Understanding the cost per acquisition can help you to decide when to call time on a campaign with a high cost-per-click, and when to let it ride.
So far, we’ve looked at the paid campaign metrics which are valuable to track, but what can organic Facebook stats tell us about the efficacy of our campaigns?
While organic reach on Facebook may be waning, there are stats available that will show you just how effective your Facebook presence is. These are all available in your Facebook analytics, which is known as Facebook Insights.
If you haven’t already, you should update your Facebook page Call-To-Action to ensure it is something helpful. You can then see how many Facebook users are clicking on this prime slice of Facebook page real estate.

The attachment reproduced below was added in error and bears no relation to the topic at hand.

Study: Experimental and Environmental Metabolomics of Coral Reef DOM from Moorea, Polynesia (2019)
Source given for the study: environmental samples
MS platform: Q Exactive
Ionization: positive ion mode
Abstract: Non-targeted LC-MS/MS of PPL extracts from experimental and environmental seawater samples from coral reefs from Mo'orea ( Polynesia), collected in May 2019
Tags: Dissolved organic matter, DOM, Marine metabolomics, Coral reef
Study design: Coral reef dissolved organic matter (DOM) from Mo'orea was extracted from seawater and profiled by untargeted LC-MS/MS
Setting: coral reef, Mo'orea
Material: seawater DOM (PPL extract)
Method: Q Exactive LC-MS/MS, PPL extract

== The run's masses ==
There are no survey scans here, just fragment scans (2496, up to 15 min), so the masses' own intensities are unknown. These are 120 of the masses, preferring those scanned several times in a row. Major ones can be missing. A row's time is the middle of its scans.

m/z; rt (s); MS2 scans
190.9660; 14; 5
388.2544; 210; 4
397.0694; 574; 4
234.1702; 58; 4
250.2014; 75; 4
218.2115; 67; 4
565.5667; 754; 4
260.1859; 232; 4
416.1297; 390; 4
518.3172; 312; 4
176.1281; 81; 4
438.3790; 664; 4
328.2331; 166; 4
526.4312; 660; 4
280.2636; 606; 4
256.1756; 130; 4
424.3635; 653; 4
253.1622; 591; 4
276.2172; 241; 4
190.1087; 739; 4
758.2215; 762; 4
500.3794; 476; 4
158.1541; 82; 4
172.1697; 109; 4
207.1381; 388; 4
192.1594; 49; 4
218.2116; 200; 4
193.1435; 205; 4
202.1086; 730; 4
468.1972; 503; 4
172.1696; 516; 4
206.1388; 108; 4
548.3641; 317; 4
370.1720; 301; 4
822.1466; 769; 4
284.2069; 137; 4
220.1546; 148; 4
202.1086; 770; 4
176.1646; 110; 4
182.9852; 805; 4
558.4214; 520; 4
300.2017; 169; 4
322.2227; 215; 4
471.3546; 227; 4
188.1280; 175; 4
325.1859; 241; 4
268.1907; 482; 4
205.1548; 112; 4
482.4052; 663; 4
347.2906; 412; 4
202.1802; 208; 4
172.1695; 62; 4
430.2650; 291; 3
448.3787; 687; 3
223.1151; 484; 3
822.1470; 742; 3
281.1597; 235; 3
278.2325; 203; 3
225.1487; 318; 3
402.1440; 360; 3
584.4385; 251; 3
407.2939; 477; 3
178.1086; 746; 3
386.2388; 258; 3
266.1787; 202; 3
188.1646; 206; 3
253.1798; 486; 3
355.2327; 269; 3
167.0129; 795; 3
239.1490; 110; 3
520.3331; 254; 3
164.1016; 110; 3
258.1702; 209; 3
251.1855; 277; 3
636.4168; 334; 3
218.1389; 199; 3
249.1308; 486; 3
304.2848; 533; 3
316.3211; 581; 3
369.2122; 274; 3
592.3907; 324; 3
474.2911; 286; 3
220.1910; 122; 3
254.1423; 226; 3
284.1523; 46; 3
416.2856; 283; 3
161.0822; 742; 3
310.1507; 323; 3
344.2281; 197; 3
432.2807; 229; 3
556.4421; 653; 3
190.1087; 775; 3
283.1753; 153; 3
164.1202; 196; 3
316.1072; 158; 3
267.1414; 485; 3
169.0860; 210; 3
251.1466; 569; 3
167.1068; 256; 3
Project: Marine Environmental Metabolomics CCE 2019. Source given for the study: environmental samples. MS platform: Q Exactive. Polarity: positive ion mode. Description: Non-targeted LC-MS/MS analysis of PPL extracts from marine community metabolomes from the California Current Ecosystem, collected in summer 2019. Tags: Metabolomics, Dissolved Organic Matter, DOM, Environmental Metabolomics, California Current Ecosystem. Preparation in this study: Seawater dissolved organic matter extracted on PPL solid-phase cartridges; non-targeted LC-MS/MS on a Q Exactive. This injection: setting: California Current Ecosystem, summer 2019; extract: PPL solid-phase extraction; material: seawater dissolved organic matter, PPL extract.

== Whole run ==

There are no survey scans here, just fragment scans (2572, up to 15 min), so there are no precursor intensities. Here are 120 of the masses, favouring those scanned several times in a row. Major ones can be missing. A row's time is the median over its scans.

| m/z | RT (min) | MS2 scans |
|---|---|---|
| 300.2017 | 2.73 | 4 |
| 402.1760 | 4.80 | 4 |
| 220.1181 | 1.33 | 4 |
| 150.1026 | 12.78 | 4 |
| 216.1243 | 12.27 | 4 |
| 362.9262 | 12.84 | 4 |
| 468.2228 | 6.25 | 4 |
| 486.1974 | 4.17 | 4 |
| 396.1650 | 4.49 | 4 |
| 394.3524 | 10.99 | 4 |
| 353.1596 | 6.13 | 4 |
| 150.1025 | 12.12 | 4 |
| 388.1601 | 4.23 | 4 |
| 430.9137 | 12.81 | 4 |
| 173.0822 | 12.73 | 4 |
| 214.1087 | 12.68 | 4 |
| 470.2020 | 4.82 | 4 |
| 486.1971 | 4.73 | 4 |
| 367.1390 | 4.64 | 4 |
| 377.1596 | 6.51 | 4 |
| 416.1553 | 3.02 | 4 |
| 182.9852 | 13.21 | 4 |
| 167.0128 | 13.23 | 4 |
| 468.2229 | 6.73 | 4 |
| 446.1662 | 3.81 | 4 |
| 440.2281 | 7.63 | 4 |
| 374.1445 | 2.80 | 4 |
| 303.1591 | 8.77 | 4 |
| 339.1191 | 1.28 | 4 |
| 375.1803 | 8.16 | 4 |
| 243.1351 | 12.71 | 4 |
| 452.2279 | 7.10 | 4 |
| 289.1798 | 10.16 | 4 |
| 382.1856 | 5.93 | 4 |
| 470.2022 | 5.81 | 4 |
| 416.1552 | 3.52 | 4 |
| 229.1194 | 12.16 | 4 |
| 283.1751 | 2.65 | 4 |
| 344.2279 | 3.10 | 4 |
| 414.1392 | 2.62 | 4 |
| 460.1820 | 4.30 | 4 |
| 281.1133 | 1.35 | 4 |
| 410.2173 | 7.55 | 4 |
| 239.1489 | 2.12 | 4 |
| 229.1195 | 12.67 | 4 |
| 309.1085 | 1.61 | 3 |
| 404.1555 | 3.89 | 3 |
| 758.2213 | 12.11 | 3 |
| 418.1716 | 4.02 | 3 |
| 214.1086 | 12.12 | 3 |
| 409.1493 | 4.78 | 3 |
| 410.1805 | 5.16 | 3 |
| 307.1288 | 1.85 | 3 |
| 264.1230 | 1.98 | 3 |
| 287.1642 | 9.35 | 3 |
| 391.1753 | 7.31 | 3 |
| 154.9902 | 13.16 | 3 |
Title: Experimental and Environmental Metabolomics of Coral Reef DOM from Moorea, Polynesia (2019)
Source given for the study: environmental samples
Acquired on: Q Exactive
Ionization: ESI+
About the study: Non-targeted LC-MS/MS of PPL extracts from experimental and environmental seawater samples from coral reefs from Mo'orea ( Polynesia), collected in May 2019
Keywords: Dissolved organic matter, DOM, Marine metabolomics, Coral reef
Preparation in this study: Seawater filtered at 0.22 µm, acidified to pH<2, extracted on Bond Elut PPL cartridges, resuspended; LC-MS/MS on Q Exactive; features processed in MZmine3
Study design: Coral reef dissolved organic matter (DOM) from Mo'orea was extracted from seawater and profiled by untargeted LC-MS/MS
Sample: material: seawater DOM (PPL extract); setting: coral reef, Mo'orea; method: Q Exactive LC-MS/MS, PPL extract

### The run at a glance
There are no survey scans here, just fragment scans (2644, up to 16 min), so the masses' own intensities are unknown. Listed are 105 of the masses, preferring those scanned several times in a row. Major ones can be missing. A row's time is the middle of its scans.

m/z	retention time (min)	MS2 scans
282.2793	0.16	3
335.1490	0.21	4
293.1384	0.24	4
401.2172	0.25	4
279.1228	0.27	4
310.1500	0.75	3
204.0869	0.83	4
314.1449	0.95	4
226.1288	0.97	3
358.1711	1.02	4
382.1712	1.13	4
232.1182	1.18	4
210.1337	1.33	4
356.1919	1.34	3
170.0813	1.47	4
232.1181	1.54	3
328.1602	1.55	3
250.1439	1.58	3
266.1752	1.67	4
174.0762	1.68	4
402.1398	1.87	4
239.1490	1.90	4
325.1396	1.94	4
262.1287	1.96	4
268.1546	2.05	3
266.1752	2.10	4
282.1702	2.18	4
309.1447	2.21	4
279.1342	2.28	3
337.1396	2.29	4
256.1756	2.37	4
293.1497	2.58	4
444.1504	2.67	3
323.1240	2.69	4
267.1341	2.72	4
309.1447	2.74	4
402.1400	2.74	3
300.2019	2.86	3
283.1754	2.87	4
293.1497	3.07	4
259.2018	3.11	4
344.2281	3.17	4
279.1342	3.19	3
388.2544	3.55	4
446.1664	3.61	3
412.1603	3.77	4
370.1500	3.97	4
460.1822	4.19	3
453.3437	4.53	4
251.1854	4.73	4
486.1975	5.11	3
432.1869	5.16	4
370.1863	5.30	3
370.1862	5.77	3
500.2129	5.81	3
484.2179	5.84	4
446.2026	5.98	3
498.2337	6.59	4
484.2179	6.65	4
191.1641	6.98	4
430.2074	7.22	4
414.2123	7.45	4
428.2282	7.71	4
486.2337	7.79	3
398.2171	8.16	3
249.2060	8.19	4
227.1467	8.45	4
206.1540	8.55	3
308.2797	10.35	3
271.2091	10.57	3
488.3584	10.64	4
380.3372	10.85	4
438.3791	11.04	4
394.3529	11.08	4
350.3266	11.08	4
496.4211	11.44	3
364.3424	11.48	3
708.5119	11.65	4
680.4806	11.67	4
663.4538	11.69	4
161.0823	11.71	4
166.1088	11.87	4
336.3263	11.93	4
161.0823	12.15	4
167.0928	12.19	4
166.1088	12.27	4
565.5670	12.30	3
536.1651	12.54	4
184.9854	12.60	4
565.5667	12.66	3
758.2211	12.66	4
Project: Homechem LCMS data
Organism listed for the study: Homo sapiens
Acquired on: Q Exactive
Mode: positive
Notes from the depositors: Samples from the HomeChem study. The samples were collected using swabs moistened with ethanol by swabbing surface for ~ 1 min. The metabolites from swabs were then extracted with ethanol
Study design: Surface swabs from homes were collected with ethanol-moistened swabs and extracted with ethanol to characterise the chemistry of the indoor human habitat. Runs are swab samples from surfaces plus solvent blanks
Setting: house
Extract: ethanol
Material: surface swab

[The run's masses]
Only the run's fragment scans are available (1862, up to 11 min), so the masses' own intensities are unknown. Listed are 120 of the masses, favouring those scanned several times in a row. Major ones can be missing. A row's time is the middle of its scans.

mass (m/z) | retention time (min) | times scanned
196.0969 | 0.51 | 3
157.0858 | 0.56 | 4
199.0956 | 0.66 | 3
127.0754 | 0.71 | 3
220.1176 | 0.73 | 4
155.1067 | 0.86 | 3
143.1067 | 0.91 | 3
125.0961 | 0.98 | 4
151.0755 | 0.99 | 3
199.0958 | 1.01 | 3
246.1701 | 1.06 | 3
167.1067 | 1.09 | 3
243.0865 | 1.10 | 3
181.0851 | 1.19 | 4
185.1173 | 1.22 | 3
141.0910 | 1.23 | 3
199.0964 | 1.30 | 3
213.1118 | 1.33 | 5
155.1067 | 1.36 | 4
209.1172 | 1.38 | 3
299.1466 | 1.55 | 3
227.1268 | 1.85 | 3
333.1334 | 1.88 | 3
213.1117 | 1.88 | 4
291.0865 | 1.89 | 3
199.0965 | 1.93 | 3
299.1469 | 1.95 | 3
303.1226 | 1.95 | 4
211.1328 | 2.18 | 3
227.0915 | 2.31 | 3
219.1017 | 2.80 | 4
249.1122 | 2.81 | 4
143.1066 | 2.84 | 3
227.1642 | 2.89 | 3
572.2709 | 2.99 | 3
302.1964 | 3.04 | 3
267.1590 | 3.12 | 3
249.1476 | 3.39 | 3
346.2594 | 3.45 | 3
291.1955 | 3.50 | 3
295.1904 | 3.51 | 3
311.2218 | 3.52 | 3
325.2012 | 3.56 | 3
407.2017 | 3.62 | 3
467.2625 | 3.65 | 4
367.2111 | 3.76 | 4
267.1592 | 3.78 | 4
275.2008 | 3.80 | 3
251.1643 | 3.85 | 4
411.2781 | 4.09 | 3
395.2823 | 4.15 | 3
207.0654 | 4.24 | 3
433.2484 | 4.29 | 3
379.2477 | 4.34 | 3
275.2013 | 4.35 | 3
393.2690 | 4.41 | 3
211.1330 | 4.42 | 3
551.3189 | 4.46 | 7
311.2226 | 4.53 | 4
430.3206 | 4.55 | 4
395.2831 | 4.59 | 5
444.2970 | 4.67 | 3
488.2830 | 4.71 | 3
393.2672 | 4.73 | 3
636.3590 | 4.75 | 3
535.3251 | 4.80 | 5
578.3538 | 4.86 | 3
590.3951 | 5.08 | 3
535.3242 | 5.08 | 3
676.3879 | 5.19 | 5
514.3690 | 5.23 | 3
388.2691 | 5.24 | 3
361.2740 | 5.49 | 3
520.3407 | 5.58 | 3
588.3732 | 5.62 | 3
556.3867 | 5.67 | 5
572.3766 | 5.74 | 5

Another metric to monitor on your Facebook page is your Like demographics. This can offer valuable insight into the type of content that will be most valuable to your followers. If you post something that leads to a flurry of unlikes, you know you're barking up the wrong tree.
And finally, engagement across post types can help you to laser focus your Facebook strategy.
Everyone knows that video is popular on Facebook, but does it work for your brand?
Putting time and effort into producing video content could be a waste of time if your followers are clicking away after a few seconds. Instead, you should look at engagement metrics beyond video views, including average percentage completion.
Once you know what your followers respond to, you can focus on how to deliver more of the content they love, which will, in turn, generate more link clicks to your website.